Companies like AncestryDNA and 23andMe claim to be able to tease out the geographic and racial strands that make up every individual, with varying degrees of accuracy.

But distinguishing Indigenous genes can be fraught with pitfalls, the main one being that it oversimplifies what constitutes native identity.

Kim Tallbear, a professor of native studies at the University of Alberta, sensed this almost 10 years ago when she wrote a book called “Native American DNA: Tribal Belonging and the False Promise of Genetic Science.”

“Your average DNA test-taker out in the public, who doesn’t really understand the science, is far more willing to incorporate a genetic ancestry test into their evolving sense of personal identity,” Tallbear said in a recent phone interview.

DNA alone cannot define one’s identity, she said.

“I think what people are scrambling for is this ancient noble savage or noble Indian in their bloodline. They’re not very interested in contemporary Indigenous people who are alive, who are living in a still very colonial society at a severe income and class disadvantage, people living with multiple generations of trauma from residential schools, from other forms of discrimination and systematic exclusion,” said Tallbear, who was raised on a Sioux reservation in South Dakota and later moved to St. Paul.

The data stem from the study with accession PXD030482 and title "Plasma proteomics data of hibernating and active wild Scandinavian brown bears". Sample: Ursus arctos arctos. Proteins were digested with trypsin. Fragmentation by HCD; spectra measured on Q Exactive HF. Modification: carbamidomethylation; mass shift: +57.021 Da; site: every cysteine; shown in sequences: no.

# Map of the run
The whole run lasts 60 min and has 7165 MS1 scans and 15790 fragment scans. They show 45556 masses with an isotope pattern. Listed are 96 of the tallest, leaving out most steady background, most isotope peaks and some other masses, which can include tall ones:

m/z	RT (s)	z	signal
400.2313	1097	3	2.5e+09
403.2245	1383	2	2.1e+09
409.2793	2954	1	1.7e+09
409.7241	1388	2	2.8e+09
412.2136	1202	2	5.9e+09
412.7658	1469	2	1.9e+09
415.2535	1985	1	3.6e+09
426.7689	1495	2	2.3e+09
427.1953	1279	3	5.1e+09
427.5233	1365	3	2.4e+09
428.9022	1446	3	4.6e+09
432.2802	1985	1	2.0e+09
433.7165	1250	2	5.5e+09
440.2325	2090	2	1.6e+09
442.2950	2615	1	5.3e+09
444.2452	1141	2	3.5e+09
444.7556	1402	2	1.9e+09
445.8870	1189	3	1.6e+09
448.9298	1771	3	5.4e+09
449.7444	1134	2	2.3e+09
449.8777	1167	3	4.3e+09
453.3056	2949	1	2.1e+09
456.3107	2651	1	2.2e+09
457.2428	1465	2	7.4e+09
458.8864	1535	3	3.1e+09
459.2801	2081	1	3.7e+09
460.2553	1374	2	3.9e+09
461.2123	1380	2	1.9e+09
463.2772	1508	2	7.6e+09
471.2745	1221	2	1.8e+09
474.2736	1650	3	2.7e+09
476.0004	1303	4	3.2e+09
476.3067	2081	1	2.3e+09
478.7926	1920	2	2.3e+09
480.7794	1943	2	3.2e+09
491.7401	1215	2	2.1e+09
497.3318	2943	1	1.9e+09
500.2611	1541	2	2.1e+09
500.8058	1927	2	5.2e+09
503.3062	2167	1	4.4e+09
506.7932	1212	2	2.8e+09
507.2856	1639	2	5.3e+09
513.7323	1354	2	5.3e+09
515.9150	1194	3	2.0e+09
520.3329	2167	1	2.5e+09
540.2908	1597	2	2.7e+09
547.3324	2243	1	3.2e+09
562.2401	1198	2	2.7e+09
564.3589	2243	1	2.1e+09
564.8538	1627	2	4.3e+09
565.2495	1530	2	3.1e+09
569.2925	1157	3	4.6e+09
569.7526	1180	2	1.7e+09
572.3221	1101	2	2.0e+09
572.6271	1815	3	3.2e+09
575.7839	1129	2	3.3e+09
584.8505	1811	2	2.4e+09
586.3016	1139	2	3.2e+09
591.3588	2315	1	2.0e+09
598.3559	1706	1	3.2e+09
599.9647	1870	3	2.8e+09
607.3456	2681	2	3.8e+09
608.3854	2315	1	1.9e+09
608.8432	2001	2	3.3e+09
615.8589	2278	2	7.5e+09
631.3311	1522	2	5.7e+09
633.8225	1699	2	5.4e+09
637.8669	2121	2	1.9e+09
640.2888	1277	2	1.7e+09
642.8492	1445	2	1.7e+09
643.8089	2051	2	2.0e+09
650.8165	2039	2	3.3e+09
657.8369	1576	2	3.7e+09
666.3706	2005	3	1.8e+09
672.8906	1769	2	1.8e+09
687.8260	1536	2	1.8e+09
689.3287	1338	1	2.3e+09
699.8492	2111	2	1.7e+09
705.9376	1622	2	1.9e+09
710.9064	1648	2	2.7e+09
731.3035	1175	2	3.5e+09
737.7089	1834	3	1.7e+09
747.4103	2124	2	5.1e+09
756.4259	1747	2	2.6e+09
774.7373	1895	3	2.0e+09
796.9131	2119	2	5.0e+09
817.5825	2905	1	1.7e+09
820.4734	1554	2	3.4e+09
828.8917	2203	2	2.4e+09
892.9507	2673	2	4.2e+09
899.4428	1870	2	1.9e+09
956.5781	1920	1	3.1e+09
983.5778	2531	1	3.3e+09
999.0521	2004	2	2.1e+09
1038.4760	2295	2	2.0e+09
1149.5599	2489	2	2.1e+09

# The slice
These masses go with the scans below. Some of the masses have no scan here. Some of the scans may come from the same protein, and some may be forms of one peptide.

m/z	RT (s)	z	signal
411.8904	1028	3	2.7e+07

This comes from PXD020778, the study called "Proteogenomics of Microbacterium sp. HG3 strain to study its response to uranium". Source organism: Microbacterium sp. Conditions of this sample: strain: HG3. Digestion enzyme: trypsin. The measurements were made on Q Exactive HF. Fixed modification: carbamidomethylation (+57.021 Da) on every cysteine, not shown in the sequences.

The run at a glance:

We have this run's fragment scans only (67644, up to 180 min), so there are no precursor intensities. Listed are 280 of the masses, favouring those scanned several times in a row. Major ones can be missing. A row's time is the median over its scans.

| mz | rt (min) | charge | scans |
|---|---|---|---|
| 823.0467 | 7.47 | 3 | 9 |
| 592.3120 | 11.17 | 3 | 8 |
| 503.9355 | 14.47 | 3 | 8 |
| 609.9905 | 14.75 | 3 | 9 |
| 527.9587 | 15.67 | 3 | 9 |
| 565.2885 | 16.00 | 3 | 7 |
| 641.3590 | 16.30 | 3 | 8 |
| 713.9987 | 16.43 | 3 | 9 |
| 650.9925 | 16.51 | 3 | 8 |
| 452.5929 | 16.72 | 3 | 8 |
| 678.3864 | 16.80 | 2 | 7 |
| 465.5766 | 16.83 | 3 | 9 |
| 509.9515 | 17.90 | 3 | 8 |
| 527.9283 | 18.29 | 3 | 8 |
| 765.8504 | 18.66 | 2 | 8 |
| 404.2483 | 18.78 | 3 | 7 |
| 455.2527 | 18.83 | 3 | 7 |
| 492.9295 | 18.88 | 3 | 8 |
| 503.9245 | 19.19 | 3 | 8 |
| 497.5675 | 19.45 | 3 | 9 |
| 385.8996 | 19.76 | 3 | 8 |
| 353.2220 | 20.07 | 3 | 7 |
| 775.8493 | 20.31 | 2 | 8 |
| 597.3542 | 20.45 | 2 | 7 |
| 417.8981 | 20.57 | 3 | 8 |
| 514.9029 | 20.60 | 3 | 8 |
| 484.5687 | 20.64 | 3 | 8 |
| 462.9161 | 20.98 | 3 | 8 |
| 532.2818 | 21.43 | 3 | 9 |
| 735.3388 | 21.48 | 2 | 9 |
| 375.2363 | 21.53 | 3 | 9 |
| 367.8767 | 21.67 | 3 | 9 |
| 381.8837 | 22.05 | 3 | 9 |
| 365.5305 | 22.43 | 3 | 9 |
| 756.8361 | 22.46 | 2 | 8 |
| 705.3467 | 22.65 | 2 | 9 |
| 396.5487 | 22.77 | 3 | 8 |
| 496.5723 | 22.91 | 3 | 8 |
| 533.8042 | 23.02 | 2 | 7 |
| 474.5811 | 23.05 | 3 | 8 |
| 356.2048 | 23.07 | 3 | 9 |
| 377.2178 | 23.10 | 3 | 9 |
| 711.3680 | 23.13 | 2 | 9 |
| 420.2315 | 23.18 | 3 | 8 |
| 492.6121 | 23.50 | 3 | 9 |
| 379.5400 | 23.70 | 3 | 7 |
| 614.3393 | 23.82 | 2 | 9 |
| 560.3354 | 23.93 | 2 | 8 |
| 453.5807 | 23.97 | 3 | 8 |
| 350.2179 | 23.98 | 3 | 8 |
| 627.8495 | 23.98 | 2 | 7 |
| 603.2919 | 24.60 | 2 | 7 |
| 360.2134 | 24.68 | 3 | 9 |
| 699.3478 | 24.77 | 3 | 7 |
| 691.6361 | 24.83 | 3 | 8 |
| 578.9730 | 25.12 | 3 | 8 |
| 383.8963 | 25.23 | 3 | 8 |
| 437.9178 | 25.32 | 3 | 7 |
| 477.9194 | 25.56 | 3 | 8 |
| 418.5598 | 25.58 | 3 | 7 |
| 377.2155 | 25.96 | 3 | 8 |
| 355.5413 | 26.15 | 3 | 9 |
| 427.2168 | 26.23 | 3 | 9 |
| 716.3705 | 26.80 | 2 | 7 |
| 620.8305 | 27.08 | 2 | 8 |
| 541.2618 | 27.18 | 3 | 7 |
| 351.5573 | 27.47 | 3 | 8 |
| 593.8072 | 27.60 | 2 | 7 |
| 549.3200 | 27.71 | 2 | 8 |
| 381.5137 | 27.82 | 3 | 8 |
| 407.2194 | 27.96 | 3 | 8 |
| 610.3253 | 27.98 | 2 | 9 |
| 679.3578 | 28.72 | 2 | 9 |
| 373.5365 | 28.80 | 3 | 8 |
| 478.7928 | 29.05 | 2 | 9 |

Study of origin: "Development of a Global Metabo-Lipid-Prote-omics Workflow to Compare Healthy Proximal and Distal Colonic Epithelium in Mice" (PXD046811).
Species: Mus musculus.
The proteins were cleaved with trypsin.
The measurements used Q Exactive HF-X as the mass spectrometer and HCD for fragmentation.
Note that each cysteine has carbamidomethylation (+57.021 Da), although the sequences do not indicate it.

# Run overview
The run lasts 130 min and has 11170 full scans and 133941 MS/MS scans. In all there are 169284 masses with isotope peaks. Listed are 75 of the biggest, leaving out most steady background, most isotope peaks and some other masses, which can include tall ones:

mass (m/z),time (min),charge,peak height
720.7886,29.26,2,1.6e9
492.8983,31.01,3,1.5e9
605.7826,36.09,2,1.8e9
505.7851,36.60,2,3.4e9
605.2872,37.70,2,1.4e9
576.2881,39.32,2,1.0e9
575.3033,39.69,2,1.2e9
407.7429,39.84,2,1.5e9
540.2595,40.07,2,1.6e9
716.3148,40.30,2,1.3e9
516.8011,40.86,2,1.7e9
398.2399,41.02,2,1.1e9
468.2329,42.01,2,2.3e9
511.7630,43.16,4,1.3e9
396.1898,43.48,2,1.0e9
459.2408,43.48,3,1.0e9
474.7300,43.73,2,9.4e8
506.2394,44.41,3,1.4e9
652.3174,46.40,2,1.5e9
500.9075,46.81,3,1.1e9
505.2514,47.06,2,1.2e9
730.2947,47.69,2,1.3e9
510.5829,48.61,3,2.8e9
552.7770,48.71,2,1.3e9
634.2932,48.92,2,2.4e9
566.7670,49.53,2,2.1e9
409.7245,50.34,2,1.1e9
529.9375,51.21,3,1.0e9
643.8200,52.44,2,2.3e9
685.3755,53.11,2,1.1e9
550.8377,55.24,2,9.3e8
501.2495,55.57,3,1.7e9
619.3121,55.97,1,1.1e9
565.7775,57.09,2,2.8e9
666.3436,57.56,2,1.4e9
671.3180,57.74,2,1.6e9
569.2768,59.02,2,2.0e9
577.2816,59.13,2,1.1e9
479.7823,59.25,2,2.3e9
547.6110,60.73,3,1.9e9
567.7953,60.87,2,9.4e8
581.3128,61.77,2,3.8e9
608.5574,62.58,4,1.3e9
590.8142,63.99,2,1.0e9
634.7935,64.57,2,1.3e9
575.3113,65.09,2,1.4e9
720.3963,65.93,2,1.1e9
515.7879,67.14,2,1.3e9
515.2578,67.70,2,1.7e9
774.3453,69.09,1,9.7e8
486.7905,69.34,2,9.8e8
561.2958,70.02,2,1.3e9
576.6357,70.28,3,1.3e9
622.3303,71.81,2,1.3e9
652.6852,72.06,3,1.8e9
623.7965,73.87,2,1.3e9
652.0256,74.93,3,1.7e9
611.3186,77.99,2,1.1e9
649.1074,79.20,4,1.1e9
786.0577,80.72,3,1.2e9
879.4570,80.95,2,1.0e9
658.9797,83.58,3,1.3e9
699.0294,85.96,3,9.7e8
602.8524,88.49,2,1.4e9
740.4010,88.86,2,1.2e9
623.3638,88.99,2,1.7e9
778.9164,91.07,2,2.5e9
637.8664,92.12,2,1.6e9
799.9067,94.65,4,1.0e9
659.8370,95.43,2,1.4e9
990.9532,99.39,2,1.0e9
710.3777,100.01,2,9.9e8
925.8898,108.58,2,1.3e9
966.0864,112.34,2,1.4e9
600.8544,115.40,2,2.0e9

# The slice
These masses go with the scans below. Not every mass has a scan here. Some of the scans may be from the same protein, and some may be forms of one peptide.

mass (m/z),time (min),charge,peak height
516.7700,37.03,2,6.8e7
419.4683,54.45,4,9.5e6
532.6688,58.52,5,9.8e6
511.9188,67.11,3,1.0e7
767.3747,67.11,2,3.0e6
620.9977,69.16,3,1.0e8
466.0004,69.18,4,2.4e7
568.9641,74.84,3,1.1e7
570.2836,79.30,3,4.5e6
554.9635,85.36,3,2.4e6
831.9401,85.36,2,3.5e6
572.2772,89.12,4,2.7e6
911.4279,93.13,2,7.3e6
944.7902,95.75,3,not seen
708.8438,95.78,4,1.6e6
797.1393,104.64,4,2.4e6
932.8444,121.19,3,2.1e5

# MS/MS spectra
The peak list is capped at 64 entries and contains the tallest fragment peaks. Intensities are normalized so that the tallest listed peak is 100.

“That’s not what people want. They want that ancient noble savage that they see in paintings.”

‘Grand chief’

For some, the idea of a revived Beothuk tribe has become almost an obsession.

Carol SongofLove Boyce clamed in 2017 that DNA proved she is Beothuk. Genetics experts refuted her claim, but she still calls herself the grand chief of a resurrected Beothuk Nation.

Ronald Ryan, one of the self-identified Beothuks that Aylward interviewed, is president of another group called Beothuk Nation that is advocating for federal recognition.

In 2020, Ryan posited the Beothuk were actually descendants of ancient Chinese sailors and Norse brides from Greenland.

Wherever the truth lies, Aylward says it’s important to incorporate all points of view.

“A collective sense of identity is not that different from an individual sense of identity, in that it arises from one’s lived experience. And once that identity is in place, it is extremely resistant — in some cases impervious — to an alternate interpretation.”

This item reprinted with permission from The Telegram, St. John’s, Newfoundland